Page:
Deutsche Welle video
Deutsche Welle was no longer able to broadcast in Venezuela after the German public broadcaster's Spanish-language TV channel posted a video on X on March 4, 2024, calling Venezuela “the world’s second most corrupt country.” (Screenshot: Youtube/DW)

Venezuela pulls German TV station Deutsche Welle off the air after critical report

Bogotá, March 7, 2024—The Venezuelan government must allow German public broadcaster Deutsche Welle and other international news channels to broadcast freely in the country, the Committee to Protect Journalists said Thursday.

On Monday, DW’s Spanish-language TV channel posted a video on X calling Venezuela “the world’s second most corrupt country” and reporting that high-ranking politicians were allegedly involved in cocaine trafficking, extortion, and illegal gold mining.

In response, Communications Minister Freddy Ñáñez accused DW of “promoting hatred” and defaming Venezuela. On Monday evening, the National Union of Press Workers (SNTP) said DW was no longer available on the country’s two main cable distributors, Supercable and SimpleTV. On his weekly TV program that day, Nicolás Maduro, Venezuela’s president, justified taking DW off the air by calling it a “Nazi” broadcaster.

“By taking DW off the air over a critical report, the Venezuelan government is once again demonstrating its overt hostility to press freedom in the country,” said CPJ’s Latin America program coordinator, Cristina Zahar, in São Paulo. “Venezuelans have a right to information, especially information that holds the powerful to account. Venezuela’s government must allow DW to return to the air.”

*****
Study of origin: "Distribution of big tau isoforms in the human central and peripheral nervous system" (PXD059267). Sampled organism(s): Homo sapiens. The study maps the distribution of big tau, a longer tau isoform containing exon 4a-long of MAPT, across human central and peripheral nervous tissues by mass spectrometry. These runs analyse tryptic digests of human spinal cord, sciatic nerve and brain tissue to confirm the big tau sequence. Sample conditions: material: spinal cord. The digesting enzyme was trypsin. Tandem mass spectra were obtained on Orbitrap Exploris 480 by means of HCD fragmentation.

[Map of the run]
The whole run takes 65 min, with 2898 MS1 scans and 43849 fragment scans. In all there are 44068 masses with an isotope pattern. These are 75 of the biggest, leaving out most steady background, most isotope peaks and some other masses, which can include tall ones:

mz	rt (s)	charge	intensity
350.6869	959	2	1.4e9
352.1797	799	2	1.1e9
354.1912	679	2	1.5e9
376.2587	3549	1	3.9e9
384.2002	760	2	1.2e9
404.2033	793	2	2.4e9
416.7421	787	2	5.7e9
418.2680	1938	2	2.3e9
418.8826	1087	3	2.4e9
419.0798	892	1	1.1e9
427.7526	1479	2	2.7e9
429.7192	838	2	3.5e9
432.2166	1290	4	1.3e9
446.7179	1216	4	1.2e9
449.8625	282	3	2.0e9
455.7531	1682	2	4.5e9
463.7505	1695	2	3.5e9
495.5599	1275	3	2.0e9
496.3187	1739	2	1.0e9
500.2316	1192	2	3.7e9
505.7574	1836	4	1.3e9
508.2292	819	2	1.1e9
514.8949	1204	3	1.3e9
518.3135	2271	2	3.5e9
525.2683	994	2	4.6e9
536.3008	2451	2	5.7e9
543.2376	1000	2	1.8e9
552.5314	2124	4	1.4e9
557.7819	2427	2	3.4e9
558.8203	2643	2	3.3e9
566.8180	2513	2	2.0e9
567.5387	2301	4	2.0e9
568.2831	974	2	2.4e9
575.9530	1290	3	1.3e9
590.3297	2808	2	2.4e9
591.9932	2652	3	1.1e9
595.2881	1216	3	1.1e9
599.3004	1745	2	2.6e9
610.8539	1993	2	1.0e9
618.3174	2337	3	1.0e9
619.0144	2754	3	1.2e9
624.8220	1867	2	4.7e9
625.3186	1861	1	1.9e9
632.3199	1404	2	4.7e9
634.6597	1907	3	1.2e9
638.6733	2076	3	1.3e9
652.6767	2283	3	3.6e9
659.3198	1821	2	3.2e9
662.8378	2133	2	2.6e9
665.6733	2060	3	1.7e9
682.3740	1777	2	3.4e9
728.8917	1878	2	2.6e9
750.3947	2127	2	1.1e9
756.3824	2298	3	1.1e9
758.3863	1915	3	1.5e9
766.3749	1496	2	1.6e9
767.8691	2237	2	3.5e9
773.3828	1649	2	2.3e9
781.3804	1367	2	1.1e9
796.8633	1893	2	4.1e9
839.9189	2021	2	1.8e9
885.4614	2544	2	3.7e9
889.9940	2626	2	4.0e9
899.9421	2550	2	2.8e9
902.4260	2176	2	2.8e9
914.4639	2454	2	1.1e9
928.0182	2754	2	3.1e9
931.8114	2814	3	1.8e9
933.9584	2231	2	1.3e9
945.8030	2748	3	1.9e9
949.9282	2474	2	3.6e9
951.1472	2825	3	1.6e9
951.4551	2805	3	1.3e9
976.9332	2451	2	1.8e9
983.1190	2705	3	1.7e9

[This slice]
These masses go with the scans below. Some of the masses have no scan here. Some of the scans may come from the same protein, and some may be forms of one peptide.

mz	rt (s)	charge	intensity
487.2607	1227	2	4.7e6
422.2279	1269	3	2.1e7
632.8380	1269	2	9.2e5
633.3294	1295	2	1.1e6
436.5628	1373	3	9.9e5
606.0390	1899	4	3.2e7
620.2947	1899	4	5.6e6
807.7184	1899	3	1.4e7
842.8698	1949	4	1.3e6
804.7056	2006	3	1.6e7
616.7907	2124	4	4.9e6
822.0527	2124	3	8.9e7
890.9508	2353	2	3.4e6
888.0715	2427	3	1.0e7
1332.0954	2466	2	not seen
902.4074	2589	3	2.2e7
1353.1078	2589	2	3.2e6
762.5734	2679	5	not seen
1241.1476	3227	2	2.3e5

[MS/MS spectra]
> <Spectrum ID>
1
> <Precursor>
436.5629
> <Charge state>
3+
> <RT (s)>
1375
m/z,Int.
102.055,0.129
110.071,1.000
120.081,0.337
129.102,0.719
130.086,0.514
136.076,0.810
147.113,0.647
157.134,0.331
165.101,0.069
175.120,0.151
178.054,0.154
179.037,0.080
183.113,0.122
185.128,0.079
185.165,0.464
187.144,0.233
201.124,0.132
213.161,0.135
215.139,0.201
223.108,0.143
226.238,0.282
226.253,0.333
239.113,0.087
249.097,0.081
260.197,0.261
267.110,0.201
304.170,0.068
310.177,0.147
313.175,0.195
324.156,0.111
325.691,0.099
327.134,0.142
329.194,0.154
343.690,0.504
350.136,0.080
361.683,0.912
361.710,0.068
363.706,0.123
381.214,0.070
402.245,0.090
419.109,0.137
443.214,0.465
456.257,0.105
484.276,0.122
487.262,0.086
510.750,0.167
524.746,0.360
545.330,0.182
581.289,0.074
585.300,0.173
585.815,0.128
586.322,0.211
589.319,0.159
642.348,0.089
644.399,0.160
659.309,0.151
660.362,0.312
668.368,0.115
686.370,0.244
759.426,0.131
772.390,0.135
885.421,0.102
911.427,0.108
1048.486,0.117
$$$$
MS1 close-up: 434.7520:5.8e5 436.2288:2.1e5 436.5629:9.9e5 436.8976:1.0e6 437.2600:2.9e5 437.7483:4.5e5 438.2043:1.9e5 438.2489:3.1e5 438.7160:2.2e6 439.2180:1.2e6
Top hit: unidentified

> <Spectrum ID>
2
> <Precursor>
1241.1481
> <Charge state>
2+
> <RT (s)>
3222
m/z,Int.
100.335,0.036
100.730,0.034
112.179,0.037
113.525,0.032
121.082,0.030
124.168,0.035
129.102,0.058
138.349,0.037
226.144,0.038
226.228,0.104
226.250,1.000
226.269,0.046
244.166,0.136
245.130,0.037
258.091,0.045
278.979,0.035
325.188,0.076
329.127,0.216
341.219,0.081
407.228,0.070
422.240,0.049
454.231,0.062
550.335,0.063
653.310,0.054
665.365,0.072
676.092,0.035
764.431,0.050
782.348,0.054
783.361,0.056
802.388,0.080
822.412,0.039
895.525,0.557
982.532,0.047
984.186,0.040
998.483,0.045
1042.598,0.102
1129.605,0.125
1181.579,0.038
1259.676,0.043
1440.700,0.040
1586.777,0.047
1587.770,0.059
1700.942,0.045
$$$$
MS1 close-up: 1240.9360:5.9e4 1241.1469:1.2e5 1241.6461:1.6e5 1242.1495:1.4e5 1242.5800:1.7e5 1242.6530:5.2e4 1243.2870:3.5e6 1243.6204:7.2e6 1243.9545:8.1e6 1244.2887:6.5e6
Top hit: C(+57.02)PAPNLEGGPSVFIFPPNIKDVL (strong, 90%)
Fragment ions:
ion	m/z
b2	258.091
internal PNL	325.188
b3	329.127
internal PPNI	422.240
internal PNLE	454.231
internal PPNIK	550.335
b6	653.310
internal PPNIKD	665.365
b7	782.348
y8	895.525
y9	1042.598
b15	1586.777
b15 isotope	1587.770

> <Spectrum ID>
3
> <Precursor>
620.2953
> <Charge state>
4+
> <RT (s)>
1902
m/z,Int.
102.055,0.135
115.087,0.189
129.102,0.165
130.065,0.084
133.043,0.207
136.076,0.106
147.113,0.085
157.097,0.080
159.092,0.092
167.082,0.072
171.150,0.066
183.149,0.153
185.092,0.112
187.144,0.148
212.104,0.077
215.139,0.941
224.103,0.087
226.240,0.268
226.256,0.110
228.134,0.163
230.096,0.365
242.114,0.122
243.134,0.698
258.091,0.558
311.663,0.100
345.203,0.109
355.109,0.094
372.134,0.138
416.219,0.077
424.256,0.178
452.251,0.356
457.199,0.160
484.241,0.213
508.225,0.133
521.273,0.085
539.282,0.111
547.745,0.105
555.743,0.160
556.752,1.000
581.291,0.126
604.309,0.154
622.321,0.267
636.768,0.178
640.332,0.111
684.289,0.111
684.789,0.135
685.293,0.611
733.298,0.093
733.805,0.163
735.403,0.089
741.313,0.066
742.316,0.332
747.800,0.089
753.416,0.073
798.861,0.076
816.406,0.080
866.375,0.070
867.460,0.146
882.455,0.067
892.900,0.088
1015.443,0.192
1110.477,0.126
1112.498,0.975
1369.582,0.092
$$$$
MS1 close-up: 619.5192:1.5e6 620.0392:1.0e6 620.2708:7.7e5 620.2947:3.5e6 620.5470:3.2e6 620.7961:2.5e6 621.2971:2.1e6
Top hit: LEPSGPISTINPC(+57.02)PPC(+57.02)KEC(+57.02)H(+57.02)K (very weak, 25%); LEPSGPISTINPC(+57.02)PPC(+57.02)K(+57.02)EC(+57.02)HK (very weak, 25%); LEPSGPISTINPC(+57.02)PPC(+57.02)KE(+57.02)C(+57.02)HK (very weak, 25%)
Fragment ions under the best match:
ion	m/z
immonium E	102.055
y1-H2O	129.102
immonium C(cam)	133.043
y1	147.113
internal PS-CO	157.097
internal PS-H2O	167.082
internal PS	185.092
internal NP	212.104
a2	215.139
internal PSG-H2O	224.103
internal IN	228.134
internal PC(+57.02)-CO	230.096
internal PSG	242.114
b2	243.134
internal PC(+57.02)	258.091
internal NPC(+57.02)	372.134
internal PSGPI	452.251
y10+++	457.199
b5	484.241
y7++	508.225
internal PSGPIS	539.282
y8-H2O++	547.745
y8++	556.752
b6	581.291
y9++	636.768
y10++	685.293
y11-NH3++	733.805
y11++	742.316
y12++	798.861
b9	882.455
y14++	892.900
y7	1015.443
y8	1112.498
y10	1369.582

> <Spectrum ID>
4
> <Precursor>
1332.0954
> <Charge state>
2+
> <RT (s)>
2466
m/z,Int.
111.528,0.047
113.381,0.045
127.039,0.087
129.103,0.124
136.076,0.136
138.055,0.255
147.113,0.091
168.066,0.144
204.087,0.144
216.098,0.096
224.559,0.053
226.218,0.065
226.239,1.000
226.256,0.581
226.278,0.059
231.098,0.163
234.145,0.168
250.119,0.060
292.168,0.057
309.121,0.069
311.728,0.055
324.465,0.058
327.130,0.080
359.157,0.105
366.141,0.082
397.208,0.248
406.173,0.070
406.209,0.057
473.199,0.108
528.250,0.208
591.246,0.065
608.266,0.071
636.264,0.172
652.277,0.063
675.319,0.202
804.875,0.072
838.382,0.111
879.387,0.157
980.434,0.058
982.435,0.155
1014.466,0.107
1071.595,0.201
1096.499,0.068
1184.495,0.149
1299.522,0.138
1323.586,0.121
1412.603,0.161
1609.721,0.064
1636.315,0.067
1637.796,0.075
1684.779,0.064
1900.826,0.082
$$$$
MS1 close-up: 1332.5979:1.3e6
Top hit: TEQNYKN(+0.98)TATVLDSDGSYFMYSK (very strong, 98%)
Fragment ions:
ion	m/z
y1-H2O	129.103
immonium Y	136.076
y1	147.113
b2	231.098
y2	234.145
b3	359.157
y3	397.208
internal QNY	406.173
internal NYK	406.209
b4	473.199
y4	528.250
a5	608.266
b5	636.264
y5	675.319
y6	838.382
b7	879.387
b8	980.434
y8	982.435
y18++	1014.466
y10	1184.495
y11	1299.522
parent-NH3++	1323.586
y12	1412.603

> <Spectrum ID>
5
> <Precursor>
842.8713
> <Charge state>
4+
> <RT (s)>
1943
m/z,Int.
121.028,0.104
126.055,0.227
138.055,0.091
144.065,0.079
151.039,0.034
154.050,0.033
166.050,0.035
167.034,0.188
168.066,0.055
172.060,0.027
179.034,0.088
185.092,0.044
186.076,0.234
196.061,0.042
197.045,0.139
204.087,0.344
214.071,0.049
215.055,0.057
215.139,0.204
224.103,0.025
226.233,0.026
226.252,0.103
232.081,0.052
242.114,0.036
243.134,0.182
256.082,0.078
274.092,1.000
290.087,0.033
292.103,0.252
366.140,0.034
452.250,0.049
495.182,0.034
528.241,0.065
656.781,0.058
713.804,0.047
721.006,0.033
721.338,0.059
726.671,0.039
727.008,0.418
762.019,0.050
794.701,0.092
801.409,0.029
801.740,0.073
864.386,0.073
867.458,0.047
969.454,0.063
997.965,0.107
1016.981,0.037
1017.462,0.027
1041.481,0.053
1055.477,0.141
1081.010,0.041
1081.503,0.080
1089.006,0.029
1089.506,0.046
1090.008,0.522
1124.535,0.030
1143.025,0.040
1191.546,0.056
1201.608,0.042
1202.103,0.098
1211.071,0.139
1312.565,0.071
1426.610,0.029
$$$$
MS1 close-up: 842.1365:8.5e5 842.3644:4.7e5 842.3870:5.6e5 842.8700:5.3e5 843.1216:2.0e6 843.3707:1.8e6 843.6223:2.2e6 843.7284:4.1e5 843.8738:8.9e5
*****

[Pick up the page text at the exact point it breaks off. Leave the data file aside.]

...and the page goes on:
In a statement Tuesday, DW Director General Peter Limbourg said, “We urgently call on the Venezuelan government to once again ensure the distribution of the Spanish language DW television channel as quickly as possible. This restriction of DW’s broadcast is a serious encroachment on the freedom of the people in Venezuela to find independent information themselves.”

Amid government censorship of local media, international TV stations had been an important source of independent news coverage for Venezuelans, Carlos Correa, director of the Caracas-based press freedom group Espacio Público, told CPJ. However, since 2010 at least 14 channels, including CNN and news stations from Mexico, Colombia, Peru, and other countries, have been taken off the air, according to the SNTP. The union noted that DW transmissions were also briefly blocked in 2019 following the station’s coverage of anti-Maduro protests.

The blockage of DW comes amid a wider government crackdown on dissent, including the arrest last month of a prominent critic of Venezuela’s powerful military and the expulsion of a United Nations human rights agency, as the country gears up for the scheduled July 28 presidential election, in which Maduro is seeking another six-year term.

CPJ’s calls to Venezuela’s Communications Ministry and Maduro’s press office went unanswered.